The Warrior Monks Who Brought Banking to London
Today, London is the financial capital of the world and for good or ill the hub of global banking and finance. How banking started in the capital is every bit as intriguing and mysterious as the ways that modern international finance seems to work today. Basically we owe it all to a religious order of heavily armed warrior monks who set up London’s first bank some 900 years ago.
Some explanation is clearly needed and as we shall see Medieval Banking was every bit as sophisticated as our own rather seemingly esoteric sytems today.
The Warrior Monks Who Invented Banking
In a quiet courtyard off of London’s busy Fleet Street you will find a strange, circular chapel with a statue of two knights sharing a single horse outside.
The chapel is Temple Church, consecrated in 1185 as the London home of the Knights Templar. But it’s not just an important architectural, historical and religious site. It was also London’s first bank.
The Knights Templar were warrior monks. A religious order, with a theologically inspired hierarchy, mission statement, and code of ethics, but also heavily armed and dedicated to holy war.
How did the Templars Get Into Banking?
Long Distance Banking
It was the Templar order that dedicated themselves to the defence of Christian pilgrims to Jerusalem after the city had been captured by the first crusade in 1099 and pilgrims began to stream in – travelling thousands of miles across Europe.
Those pilgrims needed to somehow fund months of food and transport and accommodation but also avoid carrying huge sums of cash around – which would of course make them a target for robbers.
So the Templars came up with an ingenious solution. A pilgrim could leave his cash at Temple Church in London, and withdraw it in Jerusalem. Instead of carrying money, he would carry a letter of credit. The Knights Templar were the Pay Pal of the crusades.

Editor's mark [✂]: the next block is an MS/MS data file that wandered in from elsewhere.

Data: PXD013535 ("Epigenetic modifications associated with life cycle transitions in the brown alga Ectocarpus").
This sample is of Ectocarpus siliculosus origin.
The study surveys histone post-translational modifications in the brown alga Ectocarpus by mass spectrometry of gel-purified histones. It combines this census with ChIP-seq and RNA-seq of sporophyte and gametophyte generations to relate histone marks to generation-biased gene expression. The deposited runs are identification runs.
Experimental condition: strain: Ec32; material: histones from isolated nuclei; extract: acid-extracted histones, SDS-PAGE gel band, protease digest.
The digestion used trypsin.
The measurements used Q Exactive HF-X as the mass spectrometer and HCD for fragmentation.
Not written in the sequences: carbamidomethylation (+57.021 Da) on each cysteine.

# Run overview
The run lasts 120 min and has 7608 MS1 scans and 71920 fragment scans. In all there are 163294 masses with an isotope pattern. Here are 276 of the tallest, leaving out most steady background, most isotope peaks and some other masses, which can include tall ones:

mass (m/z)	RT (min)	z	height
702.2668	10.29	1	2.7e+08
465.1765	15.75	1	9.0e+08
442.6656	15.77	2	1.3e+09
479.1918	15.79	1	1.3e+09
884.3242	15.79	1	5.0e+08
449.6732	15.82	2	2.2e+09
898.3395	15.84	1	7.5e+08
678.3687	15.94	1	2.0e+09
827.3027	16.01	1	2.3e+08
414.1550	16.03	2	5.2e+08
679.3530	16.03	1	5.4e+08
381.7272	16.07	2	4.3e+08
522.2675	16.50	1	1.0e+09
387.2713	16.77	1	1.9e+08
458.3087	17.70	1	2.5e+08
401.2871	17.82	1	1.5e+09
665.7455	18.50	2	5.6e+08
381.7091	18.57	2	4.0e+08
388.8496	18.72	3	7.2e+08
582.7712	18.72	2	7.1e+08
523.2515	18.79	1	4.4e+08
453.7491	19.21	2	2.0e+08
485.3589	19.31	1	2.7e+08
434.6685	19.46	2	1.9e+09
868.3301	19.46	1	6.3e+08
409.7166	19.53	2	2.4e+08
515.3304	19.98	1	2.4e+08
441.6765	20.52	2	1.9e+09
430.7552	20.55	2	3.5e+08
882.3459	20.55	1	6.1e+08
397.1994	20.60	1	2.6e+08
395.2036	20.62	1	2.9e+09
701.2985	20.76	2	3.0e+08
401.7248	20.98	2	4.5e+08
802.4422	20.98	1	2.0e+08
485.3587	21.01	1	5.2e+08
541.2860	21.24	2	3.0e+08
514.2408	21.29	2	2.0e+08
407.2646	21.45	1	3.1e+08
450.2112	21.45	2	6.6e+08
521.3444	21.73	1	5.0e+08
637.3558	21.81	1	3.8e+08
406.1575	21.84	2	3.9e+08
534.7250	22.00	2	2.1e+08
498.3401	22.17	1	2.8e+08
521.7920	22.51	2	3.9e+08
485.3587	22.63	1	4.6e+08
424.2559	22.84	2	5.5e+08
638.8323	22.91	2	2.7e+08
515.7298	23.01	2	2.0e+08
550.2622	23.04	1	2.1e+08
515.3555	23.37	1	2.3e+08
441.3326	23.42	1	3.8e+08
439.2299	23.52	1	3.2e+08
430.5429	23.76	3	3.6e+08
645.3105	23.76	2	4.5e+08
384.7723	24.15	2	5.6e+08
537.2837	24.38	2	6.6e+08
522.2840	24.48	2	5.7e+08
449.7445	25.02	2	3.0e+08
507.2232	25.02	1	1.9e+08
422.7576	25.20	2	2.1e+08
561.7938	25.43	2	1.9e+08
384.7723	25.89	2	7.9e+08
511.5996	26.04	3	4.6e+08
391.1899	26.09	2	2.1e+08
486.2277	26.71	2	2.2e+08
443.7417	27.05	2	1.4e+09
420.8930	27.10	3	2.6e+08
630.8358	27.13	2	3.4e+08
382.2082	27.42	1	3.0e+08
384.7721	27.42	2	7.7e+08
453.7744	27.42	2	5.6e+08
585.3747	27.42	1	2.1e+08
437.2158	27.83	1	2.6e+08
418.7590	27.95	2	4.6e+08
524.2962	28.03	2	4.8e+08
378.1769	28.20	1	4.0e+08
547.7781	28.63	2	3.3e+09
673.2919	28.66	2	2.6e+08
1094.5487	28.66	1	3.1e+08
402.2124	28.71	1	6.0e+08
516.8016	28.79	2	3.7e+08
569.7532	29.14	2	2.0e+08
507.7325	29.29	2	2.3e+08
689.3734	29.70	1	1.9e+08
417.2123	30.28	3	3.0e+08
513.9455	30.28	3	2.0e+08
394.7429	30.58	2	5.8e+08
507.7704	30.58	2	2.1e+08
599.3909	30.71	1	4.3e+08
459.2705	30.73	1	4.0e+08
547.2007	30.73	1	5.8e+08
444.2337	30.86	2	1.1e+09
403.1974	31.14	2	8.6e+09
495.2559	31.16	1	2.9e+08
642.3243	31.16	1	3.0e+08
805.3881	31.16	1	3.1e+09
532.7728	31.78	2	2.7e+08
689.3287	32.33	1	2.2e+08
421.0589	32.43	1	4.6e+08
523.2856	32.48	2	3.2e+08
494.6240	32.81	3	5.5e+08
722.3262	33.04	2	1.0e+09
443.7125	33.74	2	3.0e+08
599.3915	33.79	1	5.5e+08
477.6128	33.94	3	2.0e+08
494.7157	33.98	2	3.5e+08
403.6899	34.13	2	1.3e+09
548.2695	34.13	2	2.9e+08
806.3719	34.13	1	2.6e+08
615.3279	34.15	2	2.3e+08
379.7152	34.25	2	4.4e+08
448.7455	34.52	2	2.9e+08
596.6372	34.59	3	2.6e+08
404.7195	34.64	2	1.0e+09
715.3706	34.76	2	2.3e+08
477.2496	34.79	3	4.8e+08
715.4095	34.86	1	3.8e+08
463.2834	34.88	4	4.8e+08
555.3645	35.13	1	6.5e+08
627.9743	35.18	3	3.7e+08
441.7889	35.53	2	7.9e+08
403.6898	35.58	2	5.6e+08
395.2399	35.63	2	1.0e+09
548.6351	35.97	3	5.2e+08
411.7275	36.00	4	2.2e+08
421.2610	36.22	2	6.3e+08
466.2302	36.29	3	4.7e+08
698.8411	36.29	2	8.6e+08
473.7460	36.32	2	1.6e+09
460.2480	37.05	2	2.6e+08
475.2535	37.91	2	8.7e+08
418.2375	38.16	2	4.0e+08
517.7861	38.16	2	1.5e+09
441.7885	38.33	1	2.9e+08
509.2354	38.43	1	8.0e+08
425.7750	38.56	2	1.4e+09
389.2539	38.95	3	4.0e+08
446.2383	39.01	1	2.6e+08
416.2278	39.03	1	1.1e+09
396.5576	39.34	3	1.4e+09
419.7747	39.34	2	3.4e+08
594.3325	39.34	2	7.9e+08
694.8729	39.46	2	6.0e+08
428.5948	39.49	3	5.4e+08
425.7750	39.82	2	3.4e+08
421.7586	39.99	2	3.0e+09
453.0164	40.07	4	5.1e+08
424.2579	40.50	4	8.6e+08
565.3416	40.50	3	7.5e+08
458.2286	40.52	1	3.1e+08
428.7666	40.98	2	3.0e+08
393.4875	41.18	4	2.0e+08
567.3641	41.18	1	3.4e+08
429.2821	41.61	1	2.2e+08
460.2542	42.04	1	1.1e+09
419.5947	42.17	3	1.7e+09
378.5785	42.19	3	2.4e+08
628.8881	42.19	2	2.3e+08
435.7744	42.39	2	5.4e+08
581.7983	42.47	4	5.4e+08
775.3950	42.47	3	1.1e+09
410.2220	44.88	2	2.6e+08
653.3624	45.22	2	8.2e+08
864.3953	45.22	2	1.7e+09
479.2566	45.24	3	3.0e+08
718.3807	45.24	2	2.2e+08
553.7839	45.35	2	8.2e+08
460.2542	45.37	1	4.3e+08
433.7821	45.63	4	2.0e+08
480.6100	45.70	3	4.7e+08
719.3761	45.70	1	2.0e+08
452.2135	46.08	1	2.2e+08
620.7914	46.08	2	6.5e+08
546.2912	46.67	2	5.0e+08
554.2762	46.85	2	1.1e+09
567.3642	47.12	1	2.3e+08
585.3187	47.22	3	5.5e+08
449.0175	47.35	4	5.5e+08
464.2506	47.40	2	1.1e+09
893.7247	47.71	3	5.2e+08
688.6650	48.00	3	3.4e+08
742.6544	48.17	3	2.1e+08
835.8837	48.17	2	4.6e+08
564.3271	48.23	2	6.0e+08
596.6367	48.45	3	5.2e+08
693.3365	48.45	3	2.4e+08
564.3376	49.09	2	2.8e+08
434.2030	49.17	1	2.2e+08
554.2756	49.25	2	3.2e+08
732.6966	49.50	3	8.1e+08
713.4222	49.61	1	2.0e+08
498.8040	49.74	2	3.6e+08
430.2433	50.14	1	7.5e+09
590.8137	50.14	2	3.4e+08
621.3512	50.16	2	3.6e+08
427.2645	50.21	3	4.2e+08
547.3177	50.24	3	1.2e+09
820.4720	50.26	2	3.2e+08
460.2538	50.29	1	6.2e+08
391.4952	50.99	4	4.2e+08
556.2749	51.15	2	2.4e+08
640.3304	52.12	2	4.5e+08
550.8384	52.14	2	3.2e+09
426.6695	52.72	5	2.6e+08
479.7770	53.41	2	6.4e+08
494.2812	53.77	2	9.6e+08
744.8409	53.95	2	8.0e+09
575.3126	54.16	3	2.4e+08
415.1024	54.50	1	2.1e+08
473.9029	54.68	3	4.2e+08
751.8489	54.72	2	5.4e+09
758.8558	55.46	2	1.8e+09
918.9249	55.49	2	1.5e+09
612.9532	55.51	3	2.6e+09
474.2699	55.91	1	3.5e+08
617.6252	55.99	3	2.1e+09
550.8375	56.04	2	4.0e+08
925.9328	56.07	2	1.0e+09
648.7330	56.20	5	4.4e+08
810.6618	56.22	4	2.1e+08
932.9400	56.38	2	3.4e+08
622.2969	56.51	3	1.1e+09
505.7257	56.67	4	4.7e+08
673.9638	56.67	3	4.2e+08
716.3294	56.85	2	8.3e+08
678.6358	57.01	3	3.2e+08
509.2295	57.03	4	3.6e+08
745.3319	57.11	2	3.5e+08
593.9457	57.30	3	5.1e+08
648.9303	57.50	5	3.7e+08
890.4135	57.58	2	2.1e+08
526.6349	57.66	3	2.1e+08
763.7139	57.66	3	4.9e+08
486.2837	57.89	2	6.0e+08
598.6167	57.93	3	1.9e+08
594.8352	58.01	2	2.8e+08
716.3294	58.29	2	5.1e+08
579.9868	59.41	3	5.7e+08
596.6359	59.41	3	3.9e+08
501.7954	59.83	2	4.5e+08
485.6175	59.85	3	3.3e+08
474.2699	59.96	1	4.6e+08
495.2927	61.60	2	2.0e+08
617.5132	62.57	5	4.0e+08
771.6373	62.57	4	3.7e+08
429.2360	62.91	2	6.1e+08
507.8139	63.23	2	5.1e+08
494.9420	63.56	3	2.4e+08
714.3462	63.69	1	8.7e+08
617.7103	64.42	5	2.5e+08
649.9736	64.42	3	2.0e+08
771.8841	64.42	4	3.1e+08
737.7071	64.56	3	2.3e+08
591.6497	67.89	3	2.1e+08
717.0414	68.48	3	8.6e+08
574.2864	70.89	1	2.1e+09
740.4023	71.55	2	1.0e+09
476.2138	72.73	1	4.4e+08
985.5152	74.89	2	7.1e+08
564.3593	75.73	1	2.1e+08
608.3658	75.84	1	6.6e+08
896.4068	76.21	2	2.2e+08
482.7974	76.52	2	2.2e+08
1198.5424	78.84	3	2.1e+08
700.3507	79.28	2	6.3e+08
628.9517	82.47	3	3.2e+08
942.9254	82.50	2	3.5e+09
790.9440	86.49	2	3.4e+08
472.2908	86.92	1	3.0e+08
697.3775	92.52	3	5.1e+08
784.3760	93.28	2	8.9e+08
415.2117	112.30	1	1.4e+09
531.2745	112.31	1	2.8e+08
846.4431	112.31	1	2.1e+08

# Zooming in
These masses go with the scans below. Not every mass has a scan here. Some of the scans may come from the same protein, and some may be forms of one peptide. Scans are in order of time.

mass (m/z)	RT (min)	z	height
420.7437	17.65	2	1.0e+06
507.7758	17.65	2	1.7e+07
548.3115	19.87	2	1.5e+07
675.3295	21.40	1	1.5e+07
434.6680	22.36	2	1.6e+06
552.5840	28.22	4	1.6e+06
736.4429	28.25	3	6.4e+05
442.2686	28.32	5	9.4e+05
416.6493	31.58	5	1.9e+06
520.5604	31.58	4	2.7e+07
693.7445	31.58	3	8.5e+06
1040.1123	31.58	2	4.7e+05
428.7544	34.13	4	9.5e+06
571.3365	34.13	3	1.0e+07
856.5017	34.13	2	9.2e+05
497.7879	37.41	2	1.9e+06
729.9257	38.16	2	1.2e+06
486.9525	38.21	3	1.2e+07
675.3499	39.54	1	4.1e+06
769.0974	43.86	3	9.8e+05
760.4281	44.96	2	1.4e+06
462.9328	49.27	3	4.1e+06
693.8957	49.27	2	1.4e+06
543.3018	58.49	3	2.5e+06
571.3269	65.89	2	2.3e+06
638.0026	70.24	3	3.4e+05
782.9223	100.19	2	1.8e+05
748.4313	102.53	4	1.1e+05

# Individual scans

We aren’t actually sure how the Templars made this system work and protected themselves against fraud. Was there a secret code verifying the document and the traveller’s identity – but make it work they did.
The Templars system of finances wasn’t the first of its kind. Several centuries earlier, Tang dynasty China used “feiquan” – or flying money – a two-part document allowing merchants to deposit profits in a regional office, and reclaim their cash back in the capital. However that system was operated by the government. The Templars were much closer to what we would consider a private bank – albeit one owned by the Pope, allied to kings and princes across Europe, and run by a partnership of monks sworn to poverty.
The Knights Templar did much more than transferring money across long distances, in fact they provided a range of recognisably modern financial services.
For Example : If you wanted to buy a nice island off the west coast of France – as King Henry III of England did in the 1200s with the island of Oleron, north-west of Bordeaux – the Templars could broker the deal.
Henry III paid £200 a year for five years to the Temple in London, then when his men took possession of the island, the Templars made sure that the seller got paid.
Another Example : In the 1200s, the Crown Jewels were kept at the Temple as security on a loan, the Templars operating as a very high-end pawn broker.
After European Christians completely lost control of Jerusalem in 1244 the Knights Templar lost its reason to exist in Europe and the Templars were eventually disbanded in 1312.
So who would step into the banking vacuum?
Private Banking Houses & ‘All the Fun of the Fair’
The answer was private merchants and new banking houses.
What grew up in its place was a network of bankers, agents of whom would meet up every few months, at ‘fairs’ around Europe. At these fairs teh agents would set up a booth and would buy and sell debt.
For Example : A merchant from Lyon who wanted to buy – say – Florentine wool could go to this banker’s agent and borrow something called a bill of exchange. This was a credit note, an IOU, but it was not denominated in the French livre or Florentine lira. Its value was expressed in the ecu de marc, a private currency used by this international network of bankers.
So when the Lyonnaise merchant or his agents travelled to Florence, the bill of exchange from the banker in Lyon would be recognised by bankers in Florence, who would gladly exchange it for local currency.
Through this network of bankers, a local merchant could not only exchange currencies but also translate his creditworthiness in Lyon into creditworthiness in Florence, a city where nobody had ever heard of him – a valuable service, worth paying for.
At these fairs as well as buying and seling debt the agents of this network of bankers would also go through their books, netting off all the credit notes against each other and settle any remaining debts – effectively acting as a clearing house.
Our financial system today has a lot in common with this model.